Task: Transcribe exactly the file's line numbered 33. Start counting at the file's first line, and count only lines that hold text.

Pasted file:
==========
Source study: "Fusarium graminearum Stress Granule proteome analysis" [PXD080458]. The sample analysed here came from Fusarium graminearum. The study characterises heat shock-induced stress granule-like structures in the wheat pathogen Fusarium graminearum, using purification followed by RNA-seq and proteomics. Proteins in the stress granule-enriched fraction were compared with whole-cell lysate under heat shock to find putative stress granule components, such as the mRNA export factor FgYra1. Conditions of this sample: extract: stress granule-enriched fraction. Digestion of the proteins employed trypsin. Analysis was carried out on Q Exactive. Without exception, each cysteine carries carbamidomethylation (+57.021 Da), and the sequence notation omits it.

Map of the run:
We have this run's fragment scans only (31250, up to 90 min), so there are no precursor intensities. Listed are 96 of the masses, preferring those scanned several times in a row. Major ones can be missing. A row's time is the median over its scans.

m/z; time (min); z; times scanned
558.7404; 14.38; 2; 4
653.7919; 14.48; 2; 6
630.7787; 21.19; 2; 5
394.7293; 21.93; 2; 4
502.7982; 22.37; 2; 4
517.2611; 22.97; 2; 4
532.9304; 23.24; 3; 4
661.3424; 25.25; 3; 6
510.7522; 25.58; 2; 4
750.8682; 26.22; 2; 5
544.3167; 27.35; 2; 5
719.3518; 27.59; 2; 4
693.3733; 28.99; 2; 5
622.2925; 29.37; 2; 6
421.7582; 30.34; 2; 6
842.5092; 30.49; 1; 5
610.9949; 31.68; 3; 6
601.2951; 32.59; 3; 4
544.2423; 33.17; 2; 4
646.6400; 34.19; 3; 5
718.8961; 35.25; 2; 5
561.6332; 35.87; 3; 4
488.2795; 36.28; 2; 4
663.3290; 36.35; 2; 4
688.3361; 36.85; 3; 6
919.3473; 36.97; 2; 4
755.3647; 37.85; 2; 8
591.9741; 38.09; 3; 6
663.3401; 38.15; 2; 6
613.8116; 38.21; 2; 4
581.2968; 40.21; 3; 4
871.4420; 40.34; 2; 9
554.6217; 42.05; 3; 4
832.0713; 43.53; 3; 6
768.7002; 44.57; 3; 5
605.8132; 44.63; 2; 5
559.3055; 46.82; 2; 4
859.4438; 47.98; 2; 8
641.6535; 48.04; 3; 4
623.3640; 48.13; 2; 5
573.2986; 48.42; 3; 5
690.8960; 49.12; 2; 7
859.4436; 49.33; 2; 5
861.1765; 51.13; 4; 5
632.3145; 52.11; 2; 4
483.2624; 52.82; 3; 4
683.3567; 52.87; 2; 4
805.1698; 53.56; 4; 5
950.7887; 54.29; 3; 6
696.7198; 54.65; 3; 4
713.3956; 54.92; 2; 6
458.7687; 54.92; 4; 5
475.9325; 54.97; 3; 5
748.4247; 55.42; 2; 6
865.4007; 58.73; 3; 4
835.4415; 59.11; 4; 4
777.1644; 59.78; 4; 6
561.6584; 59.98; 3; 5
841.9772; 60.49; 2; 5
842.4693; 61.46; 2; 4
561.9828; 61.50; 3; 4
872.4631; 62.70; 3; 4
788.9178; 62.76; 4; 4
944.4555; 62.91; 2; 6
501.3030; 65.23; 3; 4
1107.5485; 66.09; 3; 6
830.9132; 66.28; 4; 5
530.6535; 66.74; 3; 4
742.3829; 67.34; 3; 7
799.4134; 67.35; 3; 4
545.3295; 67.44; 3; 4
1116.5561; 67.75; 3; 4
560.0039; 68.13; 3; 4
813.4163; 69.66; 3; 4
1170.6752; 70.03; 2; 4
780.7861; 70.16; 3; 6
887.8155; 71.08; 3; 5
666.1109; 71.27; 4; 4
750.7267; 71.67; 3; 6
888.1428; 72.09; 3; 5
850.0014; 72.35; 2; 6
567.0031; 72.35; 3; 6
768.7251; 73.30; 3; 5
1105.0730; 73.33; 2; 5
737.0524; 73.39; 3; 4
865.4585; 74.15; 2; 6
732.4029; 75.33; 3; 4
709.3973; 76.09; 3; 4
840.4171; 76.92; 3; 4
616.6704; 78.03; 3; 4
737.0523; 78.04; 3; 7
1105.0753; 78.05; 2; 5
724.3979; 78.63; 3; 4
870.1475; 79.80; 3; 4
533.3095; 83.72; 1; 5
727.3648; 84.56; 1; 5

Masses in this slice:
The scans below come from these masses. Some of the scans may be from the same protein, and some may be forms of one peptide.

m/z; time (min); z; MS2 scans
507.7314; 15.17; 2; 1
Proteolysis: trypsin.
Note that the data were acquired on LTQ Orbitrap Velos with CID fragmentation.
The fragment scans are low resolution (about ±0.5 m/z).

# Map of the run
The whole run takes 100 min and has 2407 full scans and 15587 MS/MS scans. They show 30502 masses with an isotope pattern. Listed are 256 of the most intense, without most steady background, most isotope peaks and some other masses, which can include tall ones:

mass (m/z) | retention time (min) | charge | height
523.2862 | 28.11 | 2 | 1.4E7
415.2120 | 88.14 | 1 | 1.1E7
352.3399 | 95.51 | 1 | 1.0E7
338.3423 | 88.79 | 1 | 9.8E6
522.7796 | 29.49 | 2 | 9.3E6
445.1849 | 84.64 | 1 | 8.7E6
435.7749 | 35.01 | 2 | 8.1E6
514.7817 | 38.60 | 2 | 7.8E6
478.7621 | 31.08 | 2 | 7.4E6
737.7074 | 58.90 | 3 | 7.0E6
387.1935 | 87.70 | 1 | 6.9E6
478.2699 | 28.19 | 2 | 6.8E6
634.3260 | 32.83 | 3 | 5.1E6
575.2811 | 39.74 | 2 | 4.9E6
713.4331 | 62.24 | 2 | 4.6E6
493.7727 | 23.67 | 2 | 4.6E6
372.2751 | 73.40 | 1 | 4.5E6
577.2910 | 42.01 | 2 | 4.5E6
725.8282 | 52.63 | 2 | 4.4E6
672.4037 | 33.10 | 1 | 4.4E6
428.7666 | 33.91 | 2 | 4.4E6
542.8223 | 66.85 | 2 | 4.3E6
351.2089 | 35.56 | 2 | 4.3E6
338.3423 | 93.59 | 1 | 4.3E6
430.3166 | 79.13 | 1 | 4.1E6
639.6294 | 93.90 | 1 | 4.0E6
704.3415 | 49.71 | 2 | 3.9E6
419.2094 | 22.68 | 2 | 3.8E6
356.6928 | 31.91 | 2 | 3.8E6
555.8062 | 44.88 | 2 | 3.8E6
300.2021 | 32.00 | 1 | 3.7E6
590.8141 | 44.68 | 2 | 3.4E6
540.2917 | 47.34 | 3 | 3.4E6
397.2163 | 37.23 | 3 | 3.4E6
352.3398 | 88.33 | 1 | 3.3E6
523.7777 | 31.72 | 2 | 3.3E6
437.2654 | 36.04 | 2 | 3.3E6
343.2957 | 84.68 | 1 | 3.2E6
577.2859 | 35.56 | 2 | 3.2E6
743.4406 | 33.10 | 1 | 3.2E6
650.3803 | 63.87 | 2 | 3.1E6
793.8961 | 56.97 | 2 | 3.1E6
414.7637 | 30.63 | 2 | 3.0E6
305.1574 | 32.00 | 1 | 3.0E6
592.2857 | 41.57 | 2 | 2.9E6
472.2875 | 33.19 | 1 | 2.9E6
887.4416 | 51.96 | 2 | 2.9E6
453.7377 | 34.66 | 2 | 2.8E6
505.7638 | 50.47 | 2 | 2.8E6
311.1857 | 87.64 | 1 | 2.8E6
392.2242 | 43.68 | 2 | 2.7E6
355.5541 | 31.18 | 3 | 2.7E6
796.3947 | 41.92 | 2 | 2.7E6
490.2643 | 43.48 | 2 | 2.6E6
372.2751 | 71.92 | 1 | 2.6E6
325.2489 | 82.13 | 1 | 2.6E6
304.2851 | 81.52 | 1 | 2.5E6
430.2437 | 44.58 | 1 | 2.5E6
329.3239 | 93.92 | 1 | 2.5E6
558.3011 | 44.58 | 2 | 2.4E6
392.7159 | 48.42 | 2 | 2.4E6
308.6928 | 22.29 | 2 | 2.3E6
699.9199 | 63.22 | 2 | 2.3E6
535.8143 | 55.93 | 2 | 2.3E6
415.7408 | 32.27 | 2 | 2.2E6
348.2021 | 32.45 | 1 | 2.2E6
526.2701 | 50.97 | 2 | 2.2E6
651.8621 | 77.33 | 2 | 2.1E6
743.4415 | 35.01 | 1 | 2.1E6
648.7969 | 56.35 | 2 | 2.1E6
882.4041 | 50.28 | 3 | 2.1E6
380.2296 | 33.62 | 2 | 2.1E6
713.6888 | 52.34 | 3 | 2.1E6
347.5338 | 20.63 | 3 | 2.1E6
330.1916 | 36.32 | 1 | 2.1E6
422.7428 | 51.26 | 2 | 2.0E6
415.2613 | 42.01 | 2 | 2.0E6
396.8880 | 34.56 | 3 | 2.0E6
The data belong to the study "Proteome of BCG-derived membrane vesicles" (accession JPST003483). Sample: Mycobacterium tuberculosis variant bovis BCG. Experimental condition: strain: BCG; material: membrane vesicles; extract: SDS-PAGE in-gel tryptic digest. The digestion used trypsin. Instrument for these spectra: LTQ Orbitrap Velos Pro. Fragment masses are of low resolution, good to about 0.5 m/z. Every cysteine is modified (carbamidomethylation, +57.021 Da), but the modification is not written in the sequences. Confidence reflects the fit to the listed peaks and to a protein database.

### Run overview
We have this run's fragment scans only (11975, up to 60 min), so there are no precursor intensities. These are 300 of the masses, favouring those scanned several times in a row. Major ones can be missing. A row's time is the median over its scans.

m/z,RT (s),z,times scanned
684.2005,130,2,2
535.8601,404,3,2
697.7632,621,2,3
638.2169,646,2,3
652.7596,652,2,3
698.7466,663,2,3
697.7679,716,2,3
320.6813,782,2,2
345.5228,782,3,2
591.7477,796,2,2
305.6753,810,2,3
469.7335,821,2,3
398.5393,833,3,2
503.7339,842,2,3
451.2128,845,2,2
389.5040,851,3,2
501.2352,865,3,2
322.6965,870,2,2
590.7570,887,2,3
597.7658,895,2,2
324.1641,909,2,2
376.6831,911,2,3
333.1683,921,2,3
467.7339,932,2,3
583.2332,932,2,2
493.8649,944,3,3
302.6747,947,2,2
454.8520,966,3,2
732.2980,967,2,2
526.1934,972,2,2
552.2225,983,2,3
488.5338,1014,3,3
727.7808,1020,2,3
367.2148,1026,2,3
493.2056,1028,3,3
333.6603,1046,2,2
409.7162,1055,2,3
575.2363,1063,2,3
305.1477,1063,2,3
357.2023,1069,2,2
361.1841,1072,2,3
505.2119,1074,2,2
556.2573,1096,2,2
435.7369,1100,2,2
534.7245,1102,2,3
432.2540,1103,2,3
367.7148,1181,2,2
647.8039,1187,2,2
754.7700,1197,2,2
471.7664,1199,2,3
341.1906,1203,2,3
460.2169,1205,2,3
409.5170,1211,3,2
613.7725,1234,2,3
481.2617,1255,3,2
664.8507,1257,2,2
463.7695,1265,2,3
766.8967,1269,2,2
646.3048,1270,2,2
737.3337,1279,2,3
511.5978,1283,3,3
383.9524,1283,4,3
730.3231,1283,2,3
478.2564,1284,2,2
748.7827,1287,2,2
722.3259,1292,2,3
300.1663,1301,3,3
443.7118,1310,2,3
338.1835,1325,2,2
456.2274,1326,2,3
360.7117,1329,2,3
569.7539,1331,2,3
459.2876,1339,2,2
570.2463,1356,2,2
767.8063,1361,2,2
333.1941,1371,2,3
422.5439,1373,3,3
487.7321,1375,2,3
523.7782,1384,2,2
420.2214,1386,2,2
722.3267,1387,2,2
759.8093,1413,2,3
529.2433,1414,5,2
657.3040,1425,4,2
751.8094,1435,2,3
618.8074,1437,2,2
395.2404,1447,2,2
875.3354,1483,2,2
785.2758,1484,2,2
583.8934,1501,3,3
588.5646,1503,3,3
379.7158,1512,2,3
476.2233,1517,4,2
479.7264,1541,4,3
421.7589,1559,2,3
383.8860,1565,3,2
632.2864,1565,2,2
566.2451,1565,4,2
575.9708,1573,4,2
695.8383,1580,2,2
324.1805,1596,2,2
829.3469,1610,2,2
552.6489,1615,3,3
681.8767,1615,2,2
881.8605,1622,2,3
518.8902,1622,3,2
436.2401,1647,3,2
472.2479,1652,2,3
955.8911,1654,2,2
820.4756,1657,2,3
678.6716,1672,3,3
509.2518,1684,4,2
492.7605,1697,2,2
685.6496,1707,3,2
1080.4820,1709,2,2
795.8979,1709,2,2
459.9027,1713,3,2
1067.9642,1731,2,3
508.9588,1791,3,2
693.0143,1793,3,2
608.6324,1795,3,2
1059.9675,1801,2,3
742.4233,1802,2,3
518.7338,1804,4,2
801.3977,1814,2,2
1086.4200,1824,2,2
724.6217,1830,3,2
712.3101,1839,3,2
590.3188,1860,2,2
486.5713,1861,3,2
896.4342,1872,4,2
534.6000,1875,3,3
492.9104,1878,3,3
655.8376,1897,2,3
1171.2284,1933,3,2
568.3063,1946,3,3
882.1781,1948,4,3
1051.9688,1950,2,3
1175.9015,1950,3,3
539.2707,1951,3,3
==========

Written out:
663.3401; 38.15; 2; 6